Healthcare companies are often modeled one of two ways: fee-for-service or value-based. Both refer to the way providers are paid. Knowing whether your primary care physician follows the fee-for-service model, or the value-based model can make a huge difference in your level of care. What is the difference between the two and why is that important?
Fee-for-service is the traditional model in terms of how physicians are paid and approximately 70% of providers still use this model. This means that healthcare providers get paid based on how many services are performed. These services could include in-office exams, surgical procedures, tests and more. But what does this mean for Medicare beneficiaries? Essentially, healthcare providers are paid according to the number of services they provide or tests they run. This could mean being shuffled out of the office to make time for the next patient. Fee-for-service puts an emphasis on the quantity of services provided rather than quality of care.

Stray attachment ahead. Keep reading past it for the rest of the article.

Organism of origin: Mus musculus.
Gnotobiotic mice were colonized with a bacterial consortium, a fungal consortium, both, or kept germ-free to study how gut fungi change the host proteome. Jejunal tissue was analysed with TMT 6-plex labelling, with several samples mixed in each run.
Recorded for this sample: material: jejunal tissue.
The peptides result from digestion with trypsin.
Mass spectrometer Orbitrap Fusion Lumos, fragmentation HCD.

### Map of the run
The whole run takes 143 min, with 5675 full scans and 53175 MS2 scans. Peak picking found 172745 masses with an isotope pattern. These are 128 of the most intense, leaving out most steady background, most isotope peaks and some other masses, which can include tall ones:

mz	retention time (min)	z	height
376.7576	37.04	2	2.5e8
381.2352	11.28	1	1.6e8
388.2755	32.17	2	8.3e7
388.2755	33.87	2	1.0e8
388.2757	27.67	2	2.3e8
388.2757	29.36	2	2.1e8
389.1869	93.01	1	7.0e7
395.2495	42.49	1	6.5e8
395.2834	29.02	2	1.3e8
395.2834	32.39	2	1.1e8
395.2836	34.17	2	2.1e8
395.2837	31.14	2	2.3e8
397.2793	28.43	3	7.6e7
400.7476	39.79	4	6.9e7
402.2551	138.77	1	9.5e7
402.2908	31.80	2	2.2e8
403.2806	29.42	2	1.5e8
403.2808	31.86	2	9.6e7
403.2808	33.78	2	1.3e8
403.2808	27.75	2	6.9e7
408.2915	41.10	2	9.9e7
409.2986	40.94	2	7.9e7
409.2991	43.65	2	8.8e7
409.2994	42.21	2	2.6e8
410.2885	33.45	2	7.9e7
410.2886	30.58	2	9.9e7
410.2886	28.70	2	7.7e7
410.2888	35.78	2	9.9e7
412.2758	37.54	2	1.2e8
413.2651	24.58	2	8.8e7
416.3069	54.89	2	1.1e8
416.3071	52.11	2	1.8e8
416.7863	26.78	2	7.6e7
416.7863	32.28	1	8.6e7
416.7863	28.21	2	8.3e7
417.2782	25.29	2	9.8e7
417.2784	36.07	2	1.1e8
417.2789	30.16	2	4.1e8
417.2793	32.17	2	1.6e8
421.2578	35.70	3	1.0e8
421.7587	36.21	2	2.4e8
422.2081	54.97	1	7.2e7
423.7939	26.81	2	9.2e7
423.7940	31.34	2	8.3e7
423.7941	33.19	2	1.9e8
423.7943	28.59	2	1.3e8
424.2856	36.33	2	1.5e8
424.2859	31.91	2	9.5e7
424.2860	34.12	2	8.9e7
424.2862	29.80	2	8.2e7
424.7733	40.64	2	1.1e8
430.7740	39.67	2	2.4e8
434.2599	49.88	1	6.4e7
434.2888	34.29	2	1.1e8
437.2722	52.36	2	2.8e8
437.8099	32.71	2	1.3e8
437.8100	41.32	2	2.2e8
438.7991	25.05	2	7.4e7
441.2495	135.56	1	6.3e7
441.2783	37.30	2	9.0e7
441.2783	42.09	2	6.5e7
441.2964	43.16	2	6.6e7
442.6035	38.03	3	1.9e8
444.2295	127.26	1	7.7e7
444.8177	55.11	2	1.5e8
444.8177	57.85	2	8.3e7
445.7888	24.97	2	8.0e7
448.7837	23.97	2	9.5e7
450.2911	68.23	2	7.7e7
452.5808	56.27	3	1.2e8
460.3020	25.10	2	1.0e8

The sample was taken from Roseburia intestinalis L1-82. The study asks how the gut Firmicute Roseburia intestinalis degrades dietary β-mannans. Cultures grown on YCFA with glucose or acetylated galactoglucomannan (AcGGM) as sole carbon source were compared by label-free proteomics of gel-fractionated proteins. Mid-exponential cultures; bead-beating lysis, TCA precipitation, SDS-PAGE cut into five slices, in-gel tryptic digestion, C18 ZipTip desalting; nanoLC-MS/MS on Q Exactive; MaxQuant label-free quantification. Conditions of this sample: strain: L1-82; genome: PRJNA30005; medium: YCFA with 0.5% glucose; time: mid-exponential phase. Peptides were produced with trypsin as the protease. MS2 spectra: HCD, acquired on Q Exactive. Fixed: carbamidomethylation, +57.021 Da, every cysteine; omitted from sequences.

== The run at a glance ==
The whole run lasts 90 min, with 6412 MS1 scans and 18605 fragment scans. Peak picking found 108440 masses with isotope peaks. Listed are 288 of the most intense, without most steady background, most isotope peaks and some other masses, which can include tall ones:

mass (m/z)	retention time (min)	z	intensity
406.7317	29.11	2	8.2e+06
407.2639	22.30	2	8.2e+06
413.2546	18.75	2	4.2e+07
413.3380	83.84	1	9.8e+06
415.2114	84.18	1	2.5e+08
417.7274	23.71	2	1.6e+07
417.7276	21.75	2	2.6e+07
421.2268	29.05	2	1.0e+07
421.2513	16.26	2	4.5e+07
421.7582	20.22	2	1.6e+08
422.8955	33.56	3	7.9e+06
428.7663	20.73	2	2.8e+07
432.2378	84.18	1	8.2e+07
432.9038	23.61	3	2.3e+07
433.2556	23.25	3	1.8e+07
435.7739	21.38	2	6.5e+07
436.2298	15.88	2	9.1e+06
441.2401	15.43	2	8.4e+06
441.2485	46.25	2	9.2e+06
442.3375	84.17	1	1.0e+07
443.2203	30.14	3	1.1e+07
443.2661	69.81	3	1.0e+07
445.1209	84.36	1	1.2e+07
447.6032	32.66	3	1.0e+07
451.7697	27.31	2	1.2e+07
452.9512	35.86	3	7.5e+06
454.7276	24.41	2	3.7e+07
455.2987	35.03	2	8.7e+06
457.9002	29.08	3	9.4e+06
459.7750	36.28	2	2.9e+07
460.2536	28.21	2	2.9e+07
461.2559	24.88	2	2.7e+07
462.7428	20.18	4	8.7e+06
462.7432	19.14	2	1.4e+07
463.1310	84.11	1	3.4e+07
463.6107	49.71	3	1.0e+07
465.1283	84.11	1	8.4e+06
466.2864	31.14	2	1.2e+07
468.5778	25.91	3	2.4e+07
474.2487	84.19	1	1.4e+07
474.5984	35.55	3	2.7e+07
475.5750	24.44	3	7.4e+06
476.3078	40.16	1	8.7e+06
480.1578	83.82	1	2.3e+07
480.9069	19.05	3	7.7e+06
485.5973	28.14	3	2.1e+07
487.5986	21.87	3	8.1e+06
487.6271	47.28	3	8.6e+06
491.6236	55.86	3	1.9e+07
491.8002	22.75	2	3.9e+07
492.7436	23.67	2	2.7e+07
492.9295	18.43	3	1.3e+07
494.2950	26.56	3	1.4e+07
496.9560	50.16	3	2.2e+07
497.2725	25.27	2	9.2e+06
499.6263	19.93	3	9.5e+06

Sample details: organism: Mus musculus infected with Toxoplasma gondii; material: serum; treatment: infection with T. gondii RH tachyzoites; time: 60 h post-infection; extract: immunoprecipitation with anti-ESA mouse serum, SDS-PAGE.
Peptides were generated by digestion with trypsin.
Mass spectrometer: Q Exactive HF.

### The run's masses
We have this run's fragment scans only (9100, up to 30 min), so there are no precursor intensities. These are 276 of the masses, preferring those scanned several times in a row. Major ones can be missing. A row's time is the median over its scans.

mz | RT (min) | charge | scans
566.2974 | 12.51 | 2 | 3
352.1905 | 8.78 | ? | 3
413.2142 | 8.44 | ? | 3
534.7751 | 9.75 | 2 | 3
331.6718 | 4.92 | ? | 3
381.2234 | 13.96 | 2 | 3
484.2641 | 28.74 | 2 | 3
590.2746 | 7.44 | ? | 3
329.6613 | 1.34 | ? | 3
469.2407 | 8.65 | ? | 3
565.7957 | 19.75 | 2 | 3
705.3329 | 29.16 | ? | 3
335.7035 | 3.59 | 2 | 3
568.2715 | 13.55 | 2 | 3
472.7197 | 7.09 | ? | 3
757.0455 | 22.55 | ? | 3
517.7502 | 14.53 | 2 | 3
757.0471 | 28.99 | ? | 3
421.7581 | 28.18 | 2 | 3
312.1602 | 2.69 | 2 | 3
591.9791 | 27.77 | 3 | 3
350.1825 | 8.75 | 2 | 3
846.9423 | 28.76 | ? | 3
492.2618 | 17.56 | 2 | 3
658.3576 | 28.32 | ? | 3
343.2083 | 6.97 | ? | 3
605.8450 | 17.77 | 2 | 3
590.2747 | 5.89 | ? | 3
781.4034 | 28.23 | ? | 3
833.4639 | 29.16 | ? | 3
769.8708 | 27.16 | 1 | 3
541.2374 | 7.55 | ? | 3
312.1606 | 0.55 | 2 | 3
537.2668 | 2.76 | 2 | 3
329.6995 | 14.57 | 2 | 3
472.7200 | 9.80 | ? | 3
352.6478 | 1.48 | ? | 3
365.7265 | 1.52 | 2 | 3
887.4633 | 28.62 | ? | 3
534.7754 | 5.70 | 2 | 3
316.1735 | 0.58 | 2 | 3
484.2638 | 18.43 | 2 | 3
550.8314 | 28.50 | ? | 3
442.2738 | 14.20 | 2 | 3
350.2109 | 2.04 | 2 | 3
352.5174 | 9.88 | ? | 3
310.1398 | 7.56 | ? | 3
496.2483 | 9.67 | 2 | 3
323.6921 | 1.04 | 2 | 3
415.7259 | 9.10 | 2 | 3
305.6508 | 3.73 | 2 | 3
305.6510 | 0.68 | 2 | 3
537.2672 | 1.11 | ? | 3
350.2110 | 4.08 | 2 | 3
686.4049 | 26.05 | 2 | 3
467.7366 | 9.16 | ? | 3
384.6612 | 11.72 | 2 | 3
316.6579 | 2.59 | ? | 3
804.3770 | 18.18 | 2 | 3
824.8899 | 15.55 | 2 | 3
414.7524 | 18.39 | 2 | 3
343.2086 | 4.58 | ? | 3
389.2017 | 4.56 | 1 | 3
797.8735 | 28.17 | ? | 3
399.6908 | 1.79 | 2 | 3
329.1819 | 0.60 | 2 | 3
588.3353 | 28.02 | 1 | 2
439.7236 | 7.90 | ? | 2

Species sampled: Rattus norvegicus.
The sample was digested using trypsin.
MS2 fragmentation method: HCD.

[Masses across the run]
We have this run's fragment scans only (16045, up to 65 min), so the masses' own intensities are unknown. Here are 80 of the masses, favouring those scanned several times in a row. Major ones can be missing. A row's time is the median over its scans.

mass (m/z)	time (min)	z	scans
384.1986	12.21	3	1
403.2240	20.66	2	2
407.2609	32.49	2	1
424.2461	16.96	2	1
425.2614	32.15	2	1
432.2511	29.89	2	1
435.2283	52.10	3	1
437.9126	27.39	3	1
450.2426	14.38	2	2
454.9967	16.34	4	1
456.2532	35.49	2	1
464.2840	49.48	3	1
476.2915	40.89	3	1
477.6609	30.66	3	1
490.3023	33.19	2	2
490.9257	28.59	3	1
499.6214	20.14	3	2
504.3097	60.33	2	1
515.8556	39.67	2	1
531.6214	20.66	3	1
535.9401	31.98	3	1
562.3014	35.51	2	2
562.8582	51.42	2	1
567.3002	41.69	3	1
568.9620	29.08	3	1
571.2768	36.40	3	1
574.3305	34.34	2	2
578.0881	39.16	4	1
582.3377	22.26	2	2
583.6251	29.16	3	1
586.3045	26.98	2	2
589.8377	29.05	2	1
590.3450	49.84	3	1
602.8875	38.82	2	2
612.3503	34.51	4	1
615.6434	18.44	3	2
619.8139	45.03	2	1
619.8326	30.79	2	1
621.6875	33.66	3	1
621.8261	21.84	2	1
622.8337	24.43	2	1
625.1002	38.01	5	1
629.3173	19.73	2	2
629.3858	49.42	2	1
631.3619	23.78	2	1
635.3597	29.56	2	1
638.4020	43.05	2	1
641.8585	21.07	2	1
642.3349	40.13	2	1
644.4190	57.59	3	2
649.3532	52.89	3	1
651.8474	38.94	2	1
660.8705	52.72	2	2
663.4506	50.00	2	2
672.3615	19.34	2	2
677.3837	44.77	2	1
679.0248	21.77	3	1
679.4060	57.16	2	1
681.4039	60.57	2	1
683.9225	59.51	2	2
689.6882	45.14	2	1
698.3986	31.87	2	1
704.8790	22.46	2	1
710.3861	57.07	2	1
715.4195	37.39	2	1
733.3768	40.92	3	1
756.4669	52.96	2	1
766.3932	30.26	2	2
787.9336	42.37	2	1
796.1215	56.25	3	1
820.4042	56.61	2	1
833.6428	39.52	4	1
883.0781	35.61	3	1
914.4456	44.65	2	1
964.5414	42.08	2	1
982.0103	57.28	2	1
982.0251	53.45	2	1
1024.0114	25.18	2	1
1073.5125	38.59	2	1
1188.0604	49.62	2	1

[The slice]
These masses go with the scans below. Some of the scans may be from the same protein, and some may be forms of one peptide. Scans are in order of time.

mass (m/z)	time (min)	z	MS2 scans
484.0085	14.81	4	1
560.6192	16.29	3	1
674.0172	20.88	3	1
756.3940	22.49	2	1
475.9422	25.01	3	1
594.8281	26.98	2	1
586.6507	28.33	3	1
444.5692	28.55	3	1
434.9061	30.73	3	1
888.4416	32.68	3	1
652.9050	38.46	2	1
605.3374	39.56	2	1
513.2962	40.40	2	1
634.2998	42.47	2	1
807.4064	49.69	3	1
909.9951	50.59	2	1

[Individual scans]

Seeing a physician that follows a fee-for-service program means that you may be paying more money for a doctor to run potentially unnecessary tests or services in order to find an answer to any medical issues that arise.
In contrast to fee-for-service based plans, value-based programs incentivize physicians by paying for the quality of care provided over the quantity of services. The goal is to keep patients from getting sick, instead of only treating patients once they are sick.
Value-based care plans allow medical professionals to be rewarded when focusing on the individual needs of each patient. Why is this important? If value-based providers are not paid due to the number of services provided, then they can spend time focusing on preventative care that allows beneficiaries to stay healthy and out of the hospital. Not to mention, the focus on preventative care often leads patients to spend less money out-of-pocket.
Annual Enrollment Period (AEP)
Medicare Annual Enrollment Period runs each year from October 15 to December 7. What is the Annual Enrollment Period vs. Open Enrollment Period?
Initial Enrollment Period (IEP)
Your Initial Enrollment Period generally surrounds your 65th birthday but may occur if you otherwise become eligible for Medicare for the first time.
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